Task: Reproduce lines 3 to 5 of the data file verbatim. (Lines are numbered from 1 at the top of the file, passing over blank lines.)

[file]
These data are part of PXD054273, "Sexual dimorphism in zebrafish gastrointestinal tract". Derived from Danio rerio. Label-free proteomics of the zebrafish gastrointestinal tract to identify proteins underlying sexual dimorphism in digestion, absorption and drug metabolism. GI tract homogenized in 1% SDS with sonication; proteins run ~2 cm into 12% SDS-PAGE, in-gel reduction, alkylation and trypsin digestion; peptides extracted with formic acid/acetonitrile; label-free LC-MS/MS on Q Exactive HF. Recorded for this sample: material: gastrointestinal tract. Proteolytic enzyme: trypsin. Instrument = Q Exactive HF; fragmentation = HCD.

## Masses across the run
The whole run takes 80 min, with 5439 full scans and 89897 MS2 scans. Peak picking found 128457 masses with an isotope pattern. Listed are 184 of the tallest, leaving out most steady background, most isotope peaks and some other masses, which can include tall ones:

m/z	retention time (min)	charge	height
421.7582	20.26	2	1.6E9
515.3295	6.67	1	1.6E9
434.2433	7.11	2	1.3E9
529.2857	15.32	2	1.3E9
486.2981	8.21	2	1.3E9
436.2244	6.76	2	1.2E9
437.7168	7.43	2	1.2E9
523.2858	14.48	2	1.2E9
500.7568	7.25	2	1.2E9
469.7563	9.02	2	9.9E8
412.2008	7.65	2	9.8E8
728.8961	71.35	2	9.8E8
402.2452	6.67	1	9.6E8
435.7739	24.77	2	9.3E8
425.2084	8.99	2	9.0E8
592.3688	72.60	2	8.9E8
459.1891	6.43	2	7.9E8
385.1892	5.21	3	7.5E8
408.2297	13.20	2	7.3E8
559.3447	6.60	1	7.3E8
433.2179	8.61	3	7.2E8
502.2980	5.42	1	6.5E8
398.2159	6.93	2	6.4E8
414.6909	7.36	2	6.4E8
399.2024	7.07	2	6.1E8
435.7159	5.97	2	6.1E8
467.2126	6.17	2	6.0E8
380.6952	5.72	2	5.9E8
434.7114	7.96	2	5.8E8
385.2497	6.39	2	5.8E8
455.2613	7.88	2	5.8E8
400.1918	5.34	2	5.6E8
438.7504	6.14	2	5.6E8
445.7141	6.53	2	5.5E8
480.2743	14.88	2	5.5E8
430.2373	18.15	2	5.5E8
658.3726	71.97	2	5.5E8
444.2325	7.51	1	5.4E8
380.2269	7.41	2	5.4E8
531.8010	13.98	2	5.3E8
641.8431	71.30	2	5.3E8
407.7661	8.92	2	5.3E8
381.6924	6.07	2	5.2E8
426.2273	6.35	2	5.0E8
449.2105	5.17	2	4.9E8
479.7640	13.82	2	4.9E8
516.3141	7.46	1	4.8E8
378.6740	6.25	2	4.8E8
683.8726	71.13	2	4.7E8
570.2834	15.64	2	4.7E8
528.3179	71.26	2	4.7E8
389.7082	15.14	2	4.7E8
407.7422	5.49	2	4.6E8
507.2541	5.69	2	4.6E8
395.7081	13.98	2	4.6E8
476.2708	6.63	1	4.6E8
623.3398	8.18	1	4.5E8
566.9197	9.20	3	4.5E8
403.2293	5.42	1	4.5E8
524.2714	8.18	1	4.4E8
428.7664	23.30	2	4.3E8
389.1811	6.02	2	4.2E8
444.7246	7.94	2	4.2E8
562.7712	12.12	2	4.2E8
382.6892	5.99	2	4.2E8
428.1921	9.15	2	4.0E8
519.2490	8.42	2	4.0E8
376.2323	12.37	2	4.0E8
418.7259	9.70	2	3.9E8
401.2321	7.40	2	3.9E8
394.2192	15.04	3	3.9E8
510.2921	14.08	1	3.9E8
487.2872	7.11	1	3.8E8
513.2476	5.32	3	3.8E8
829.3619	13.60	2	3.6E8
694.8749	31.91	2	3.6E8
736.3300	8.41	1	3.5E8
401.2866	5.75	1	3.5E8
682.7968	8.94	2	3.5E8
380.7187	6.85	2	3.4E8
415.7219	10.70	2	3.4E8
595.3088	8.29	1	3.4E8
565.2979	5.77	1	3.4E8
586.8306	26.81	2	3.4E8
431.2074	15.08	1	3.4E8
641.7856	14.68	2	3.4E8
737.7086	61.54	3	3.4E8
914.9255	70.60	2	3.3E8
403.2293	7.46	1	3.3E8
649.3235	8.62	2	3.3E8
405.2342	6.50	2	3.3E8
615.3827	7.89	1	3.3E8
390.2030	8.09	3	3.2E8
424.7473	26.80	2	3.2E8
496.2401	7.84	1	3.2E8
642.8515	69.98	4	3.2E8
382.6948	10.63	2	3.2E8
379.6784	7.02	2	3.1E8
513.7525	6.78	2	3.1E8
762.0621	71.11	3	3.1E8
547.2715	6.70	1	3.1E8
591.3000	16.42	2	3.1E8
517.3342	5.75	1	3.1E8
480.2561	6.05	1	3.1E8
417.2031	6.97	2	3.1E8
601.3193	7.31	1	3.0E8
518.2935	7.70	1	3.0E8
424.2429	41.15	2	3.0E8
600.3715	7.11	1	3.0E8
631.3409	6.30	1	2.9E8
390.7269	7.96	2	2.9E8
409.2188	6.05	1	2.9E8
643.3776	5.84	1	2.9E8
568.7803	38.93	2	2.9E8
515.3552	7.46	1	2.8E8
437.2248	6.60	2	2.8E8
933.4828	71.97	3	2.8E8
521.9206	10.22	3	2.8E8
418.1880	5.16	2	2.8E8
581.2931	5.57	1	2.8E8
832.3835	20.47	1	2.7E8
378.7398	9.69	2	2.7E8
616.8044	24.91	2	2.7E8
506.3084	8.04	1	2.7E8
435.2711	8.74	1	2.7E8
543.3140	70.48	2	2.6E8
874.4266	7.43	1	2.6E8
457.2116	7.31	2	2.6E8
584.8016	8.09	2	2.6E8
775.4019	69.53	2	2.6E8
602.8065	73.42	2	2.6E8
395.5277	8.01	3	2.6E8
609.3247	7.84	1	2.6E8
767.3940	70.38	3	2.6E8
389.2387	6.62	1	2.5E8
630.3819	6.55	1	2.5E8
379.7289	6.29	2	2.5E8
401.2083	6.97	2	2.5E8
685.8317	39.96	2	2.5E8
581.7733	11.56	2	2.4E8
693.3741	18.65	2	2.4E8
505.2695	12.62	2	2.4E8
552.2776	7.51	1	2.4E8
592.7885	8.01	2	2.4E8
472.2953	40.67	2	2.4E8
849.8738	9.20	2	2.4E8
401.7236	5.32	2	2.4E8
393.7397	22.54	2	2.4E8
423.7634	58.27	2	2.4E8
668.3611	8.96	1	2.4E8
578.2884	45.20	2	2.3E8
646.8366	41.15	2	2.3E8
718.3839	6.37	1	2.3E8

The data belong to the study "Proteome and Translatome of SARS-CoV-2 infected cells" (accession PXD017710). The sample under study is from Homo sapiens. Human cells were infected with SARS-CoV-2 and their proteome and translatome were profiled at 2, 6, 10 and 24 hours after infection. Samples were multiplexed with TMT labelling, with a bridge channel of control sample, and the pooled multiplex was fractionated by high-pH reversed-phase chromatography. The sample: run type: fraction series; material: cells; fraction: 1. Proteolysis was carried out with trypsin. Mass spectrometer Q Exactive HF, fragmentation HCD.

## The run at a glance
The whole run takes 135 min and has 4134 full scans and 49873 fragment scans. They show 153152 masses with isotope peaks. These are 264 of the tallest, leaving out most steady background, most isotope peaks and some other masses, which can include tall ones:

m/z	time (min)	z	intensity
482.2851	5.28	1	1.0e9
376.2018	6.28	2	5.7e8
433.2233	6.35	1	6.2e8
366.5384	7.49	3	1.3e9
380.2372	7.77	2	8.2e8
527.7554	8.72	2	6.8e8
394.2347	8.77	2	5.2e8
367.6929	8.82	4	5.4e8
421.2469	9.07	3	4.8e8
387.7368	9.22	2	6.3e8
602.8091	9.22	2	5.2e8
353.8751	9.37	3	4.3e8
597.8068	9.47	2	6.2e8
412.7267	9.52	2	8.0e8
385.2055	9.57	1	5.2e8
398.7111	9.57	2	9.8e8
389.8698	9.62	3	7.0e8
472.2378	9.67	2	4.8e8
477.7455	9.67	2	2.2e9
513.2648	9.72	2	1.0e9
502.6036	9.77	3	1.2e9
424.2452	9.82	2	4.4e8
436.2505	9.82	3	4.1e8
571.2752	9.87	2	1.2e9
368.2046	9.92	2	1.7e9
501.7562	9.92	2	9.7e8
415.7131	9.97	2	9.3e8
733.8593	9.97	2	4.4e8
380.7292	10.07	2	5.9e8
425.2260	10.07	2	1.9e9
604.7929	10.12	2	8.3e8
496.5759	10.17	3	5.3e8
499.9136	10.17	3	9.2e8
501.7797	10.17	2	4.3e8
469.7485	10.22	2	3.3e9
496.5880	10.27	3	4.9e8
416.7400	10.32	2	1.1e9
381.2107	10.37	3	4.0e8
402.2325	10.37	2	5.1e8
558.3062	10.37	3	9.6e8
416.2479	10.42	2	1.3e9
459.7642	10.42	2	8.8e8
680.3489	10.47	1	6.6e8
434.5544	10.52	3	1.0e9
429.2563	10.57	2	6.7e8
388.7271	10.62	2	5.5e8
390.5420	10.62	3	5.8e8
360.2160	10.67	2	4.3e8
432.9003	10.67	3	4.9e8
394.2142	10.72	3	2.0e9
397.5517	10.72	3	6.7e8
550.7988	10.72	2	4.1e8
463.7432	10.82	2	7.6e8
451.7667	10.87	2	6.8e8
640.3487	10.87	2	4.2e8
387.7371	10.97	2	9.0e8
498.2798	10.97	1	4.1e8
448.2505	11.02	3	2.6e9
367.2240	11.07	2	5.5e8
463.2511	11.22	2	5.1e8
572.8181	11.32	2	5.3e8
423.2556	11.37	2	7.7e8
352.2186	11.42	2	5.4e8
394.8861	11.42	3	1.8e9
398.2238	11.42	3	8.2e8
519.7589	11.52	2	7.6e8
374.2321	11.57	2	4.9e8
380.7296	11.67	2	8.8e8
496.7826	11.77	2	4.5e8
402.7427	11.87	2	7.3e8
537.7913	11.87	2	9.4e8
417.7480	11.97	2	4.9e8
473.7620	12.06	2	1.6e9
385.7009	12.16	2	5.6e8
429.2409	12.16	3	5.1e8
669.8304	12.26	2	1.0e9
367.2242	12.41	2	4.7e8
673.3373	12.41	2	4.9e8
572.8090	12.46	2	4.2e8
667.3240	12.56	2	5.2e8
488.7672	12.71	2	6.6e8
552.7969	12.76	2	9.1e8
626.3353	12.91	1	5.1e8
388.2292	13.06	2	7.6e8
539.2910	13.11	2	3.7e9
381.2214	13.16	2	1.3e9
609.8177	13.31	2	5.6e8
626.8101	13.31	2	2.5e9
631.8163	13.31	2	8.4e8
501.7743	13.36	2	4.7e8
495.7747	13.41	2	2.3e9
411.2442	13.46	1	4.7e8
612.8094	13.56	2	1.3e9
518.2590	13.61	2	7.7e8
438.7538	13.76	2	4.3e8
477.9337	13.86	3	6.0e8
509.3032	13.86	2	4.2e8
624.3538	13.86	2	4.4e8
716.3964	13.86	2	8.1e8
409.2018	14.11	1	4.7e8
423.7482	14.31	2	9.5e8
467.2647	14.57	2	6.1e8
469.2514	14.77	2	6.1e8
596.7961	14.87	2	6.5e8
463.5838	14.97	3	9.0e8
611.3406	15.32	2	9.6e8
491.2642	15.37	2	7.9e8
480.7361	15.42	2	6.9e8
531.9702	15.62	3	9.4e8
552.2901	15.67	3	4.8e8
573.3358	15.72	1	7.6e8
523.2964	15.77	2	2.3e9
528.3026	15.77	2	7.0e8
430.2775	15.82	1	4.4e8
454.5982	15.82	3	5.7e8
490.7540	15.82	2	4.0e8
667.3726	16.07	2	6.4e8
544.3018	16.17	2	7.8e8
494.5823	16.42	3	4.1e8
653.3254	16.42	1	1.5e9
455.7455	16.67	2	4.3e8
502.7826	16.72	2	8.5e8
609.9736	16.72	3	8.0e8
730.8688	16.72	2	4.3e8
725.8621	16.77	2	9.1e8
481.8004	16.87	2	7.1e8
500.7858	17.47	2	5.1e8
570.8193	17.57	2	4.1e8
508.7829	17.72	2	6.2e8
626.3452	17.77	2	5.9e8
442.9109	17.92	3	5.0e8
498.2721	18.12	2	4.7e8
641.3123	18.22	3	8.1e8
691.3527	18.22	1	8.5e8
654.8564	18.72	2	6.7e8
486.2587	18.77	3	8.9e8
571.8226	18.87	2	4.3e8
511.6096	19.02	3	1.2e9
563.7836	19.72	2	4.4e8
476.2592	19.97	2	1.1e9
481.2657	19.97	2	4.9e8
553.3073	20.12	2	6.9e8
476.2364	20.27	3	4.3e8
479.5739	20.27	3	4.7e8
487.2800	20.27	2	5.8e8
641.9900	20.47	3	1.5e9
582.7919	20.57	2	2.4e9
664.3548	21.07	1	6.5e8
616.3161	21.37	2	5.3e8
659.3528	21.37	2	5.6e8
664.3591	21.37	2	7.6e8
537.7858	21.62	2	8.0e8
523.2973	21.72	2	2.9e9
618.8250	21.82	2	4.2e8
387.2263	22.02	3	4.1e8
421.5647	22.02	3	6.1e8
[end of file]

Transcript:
The whole run takes 80 min, with 5439 full scans and 89897 MS2 scans. Peak picking found 128457 masses with an isotope pattern. Listed are 184 of the tallest, leaving out most steady background, most isotope peaks and some other masses, which can include tall ones:

m/z	retention time (min)	charge	height
421.7582	20.26	2	1.6E9